Open House Prague, a week-long festival which celebrates Prague’s architecture, took place on May 16–22, 2022. With dozens of usually inaccessible buildings and an eventful accompanying program, the 8th Open House Prague attracted 64,000 visitors, which is 10,000 more than last year.
After the coronavirus pandemic, the festival was able to take place in the traditional month of May, and we are delighted that people made use of the beautiful weather and the opportunity to see many architecturally fascinating buildings around Prague. We were also pleasantly surprised by the number of visitors in districts of Prague that are further away from the city center, such as Zbraslav, Komořany, and Staré Ďáblice,” says Andrea Šenkyříková, director and founder of Open House Prague.
Starting May 16, 2022, people could attend a walking tour around selected bridges in Prague which commemorated the 140th anniversary of the birth of architect Pavel Janák. Jože Plečnik was another important figure that the organizers paid attention to.
“We wanted to celebrate the 150th anniversary of the birth of this exceptional Slovenian architect in a bit of an unusual way. Together with Ana Porok, curator of the Plečnik House in Ljubljana, we organized an exhibition focused on Plečnik’s unrealized projects for Ljubljana that was installed in front of the Church of the Most Sacred Heart of Our Lord. In addition, we held a lecture on the same topic, led by Ana Porok together with professor Vladimír Šlapeta,” says Andrea Šenkyříková.
The exhibition is open until the end of May. The church, which is one of the most valuable sacral monuments in the Czech Republic, was open to visitors not only during the festival weekend but also on the occasion of an evening concert of classical music, where attendees could listen to compositions by Plečnik’s contemporaries performed by the Stamic Quartet. The accompanying program included other events, such as a discussion on the future of sports venues, development plans regarding the area of Bubny, and a number of guided walks and tours.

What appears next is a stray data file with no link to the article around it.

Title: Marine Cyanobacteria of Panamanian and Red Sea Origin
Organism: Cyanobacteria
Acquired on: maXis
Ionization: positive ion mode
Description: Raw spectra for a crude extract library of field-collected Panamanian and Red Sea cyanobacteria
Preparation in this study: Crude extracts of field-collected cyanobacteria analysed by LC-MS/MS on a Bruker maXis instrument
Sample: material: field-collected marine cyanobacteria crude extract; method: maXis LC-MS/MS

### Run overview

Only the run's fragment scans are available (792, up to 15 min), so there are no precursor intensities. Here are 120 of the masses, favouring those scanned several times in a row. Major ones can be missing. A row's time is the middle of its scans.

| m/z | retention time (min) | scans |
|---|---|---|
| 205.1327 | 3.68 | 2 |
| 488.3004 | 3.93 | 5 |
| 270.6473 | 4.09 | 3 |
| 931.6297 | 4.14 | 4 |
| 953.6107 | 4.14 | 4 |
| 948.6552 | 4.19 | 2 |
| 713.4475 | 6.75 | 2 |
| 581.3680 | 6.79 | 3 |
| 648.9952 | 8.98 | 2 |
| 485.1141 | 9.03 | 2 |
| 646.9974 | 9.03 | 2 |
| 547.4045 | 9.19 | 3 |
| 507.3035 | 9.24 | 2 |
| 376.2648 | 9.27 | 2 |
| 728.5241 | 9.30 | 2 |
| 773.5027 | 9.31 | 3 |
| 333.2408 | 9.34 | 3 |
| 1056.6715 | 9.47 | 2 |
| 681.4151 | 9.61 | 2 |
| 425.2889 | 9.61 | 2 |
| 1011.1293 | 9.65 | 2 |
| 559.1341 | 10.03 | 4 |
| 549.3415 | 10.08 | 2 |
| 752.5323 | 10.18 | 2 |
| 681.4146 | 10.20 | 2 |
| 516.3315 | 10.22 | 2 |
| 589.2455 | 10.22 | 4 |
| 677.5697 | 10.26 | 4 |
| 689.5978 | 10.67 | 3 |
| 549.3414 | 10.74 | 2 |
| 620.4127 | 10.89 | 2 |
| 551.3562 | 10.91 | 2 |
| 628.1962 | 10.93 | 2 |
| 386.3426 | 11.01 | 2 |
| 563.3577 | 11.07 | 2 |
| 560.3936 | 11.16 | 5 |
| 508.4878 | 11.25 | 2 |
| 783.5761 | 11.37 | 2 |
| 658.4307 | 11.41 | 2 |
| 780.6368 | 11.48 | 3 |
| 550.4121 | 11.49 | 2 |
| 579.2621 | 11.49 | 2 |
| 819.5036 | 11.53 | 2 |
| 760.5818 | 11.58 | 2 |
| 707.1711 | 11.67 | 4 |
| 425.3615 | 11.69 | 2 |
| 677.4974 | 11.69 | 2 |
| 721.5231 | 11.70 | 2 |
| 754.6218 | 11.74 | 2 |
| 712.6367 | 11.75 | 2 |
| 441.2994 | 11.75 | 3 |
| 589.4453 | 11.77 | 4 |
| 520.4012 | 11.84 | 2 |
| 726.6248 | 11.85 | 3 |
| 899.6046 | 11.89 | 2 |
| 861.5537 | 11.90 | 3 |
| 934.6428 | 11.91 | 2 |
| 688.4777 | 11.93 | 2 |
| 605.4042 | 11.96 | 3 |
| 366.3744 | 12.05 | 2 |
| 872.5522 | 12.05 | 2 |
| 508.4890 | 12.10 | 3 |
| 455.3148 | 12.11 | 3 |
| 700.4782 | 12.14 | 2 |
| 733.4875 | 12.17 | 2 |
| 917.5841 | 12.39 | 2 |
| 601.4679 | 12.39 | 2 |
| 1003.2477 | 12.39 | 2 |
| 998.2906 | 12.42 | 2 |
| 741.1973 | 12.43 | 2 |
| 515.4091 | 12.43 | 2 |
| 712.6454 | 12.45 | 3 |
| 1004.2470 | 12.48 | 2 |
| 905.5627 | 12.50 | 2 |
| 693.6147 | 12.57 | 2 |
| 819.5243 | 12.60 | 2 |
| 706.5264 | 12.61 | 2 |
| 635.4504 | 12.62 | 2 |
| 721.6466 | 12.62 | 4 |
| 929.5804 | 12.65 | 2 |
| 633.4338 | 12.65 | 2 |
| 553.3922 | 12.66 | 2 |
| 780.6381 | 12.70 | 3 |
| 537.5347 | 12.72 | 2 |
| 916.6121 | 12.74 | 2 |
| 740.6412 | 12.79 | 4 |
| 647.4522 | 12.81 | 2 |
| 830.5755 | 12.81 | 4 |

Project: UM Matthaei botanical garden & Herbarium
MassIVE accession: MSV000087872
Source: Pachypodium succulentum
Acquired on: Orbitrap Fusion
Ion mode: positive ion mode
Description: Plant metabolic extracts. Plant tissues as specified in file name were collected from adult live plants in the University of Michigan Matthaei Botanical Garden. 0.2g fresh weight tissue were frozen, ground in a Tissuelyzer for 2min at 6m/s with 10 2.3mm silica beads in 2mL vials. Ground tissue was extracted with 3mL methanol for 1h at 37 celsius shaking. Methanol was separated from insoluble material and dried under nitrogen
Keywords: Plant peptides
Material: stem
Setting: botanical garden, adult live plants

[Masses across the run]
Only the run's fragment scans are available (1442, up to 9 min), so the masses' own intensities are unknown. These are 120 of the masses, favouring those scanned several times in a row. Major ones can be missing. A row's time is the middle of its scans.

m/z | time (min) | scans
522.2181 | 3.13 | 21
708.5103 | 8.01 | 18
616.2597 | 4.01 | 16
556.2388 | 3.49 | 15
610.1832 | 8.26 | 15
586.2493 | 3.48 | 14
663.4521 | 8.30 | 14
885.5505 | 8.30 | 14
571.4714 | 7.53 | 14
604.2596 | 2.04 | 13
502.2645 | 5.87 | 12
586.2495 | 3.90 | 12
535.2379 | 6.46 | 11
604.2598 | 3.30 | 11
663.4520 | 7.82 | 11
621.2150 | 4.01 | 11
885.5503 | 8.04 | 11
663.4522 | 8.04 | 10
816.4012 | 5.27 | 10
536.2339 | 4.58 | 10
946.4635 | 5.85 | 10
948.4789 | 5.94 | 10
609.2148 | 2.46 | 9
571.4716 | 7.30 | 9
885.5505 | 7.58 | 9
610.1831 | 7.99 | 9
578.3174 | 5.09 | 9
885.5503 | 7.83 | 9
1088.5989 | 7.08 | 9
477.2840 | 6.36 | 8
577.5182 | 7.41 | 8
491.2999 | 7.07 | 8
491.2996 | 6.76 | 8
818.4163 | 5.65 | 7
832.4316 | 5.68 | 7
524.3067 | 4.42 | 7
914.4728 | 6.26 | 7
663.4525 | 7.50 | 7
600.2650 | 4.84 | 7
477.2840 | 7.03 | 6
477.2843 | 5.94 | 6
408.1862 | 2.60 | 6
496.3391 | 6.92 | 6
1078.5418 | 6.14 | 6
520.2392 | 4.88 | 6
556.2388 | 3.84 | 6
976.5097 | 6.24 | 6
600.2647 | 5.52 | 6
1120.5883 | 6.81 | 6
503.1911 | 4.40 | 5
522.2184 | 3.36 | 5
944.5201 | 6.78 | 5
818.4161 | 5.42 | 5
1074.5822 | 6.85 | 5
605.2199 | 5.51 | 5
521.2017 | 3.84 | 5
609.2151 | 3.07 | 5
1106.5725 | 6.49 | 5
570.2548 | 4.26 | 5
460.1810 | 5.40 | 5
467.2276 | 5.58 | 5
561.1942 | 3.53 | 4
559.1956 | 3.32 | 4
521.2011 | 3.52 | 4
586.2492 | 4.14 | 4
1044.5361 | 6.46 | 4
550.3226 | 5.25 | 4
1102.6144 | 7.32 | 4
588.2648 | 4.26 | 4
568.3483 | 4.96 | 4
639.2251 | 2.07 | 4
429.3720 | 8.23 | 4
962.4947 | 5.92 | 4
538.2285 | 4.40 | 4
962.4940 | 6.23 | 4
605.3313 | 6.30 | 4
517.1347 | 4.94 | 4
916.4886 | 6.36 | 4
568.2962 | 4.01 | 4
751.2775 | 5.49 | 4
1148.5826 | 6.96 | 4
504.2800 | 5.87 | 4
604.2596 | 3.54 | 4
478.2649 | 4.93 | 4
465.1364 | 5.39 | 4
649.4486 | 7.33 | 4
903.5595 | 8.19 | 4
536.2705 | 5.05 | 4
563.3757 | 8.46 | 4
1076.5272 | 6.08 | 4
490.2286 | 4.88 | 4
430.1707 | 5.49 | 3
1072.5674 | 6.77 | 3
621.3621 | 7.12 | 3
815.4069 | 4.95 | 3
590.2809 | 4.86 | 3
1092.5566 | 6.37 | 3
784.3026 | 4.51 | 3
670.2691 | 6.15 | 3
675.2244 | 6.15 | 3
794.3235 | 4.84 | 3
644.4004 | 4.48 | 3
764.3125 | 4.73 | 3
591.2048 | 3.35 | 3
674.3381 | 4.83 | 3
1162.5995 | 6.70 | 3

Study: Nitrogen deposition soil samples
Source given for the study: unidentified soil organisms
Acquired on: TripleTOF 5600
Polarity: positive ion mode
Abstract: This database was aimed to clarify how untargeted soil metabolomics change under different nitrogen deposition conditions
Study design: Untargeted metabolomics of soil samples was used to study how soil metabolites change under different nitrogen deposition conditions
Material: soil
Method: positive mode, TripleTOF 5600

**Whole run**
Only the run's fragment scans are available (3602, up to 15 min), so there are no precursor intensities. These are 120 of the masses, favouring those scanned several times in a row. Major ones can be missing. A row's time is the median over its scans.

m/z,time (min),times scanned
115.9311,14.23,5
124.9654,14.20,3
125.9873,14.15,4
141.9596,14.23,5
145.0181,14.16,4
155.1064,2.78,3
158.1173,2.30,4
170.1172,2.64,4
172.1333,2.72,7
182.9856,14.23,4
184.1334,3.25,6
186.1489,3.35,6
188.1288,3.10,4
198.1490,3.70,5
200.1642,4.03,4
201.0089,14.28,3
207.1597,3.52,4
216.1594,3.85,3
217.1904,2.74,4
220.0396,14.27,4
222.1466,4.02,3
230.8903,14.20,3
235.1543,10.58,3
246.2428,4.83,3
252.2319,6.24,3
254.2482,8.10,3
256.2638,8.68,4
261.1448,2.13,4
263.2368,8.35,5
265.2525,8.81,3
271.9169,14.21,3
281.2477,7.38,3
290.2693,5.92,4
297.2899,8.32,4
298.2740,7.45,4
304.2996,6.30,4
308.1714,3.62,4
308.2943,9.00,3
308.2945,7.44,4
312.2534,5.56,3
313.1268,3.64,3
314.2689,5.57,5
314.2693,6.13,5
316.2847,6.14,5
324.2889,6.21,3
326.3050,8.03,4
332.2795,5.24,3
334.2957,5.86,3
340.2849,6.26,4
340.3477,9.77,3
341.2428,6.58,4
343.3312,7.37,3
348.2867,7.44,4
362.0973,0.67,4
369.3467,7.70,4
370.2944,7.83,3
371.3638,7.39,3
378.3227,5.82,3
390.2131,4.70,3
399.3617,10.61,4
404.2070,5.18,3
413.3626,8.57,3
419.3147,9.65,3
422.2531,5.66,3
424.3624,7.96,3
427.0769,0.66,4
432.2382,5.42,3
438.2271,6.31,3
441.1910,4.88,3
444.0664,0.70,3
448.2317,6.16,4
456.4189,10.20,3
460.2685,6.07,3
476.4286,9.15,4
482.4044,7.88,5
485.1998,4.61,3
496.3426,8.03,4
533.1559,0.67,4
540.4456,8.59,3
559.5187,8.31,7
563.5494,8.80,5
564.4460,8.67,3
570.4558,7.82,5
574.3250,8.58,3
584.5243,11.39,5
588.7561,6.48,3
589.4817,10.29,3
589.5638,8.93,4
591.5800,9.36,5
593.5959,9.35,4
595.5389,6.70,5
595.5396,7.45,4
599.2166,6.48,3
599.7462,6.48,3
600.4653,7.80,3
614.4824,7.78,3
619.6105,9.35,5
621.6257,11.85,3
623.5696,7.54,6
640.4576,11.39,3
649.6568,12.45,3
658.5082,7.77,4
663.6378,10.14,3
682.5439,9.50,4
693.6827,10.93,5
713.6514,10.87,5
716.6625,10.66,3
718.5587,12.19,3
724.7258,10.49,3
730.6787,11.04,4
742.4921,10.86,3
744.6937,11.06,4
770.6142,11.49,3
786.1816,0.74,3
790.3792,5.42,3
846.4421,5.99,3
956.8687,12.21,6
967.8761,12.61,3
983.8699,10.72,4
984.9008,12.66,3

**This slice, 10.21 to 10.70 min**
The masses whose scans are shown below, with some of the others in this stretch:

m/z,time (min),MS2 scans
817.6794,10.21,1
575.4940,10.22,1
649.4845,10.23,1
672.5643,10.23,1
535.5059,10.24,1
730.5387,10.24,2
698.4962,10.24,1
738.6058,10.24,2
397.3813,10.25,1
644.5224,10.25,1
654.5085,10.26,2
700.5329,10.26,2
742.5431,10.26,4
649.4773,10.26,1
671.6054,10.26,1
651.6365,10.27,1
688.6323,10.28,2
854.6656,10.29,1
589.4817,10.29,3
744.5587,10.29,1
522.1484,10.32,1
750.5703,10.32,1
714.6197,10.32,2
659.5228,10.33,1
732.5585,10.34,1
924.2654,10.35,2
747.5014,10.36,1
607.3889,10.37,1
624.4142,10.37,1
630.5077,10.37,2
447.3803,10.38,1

On the weekend, the festival opened the doors of 100 buildings (out of the 101 originally announced; the lounge at the Main Railway Station was not available in the end) that are usually not accessible. As usual, visitors were most attracted by the new buildings – there were 26 buildings and spaces that participated in the festival for the first time ever. The former Electrical Enterprises, now Bubenská 1, saw long lines of visitors early in the morning, and the place was busy the entire weekend. At the time of construction, it was the biggest administration building in Prague. Now a cultural monument, the building has won a number of awards thanks to TaK Architects and their quality reconstruction project.
“Ever since the first Open House Prague, we had been making efforts to open this exceptional example of functionalist architecture, and this year, the circumstances were finally in our favor, and the owners allowed us to open the building. The reconstruction which was finished last year was led by architect Marek Tichý, who also guided one of the tours himself, which was a great experience for our visitors,” says Andrea Šenkyříková.
Other popular places included the Clubhouse of the Autoclub of the Czech Republic or EA Hotel Juliš on Wenceslas Square, both designed by Pavel Janák. In the hotel, visitors could see the former restaurant and climb up to the terrace with a view of the Franciscan Garden. Breathtaking views were also available from the roof of the Adria Palace, another building designed by Janák, and the roof of the former Gráf Hotel, now I. P. Pavlova 5.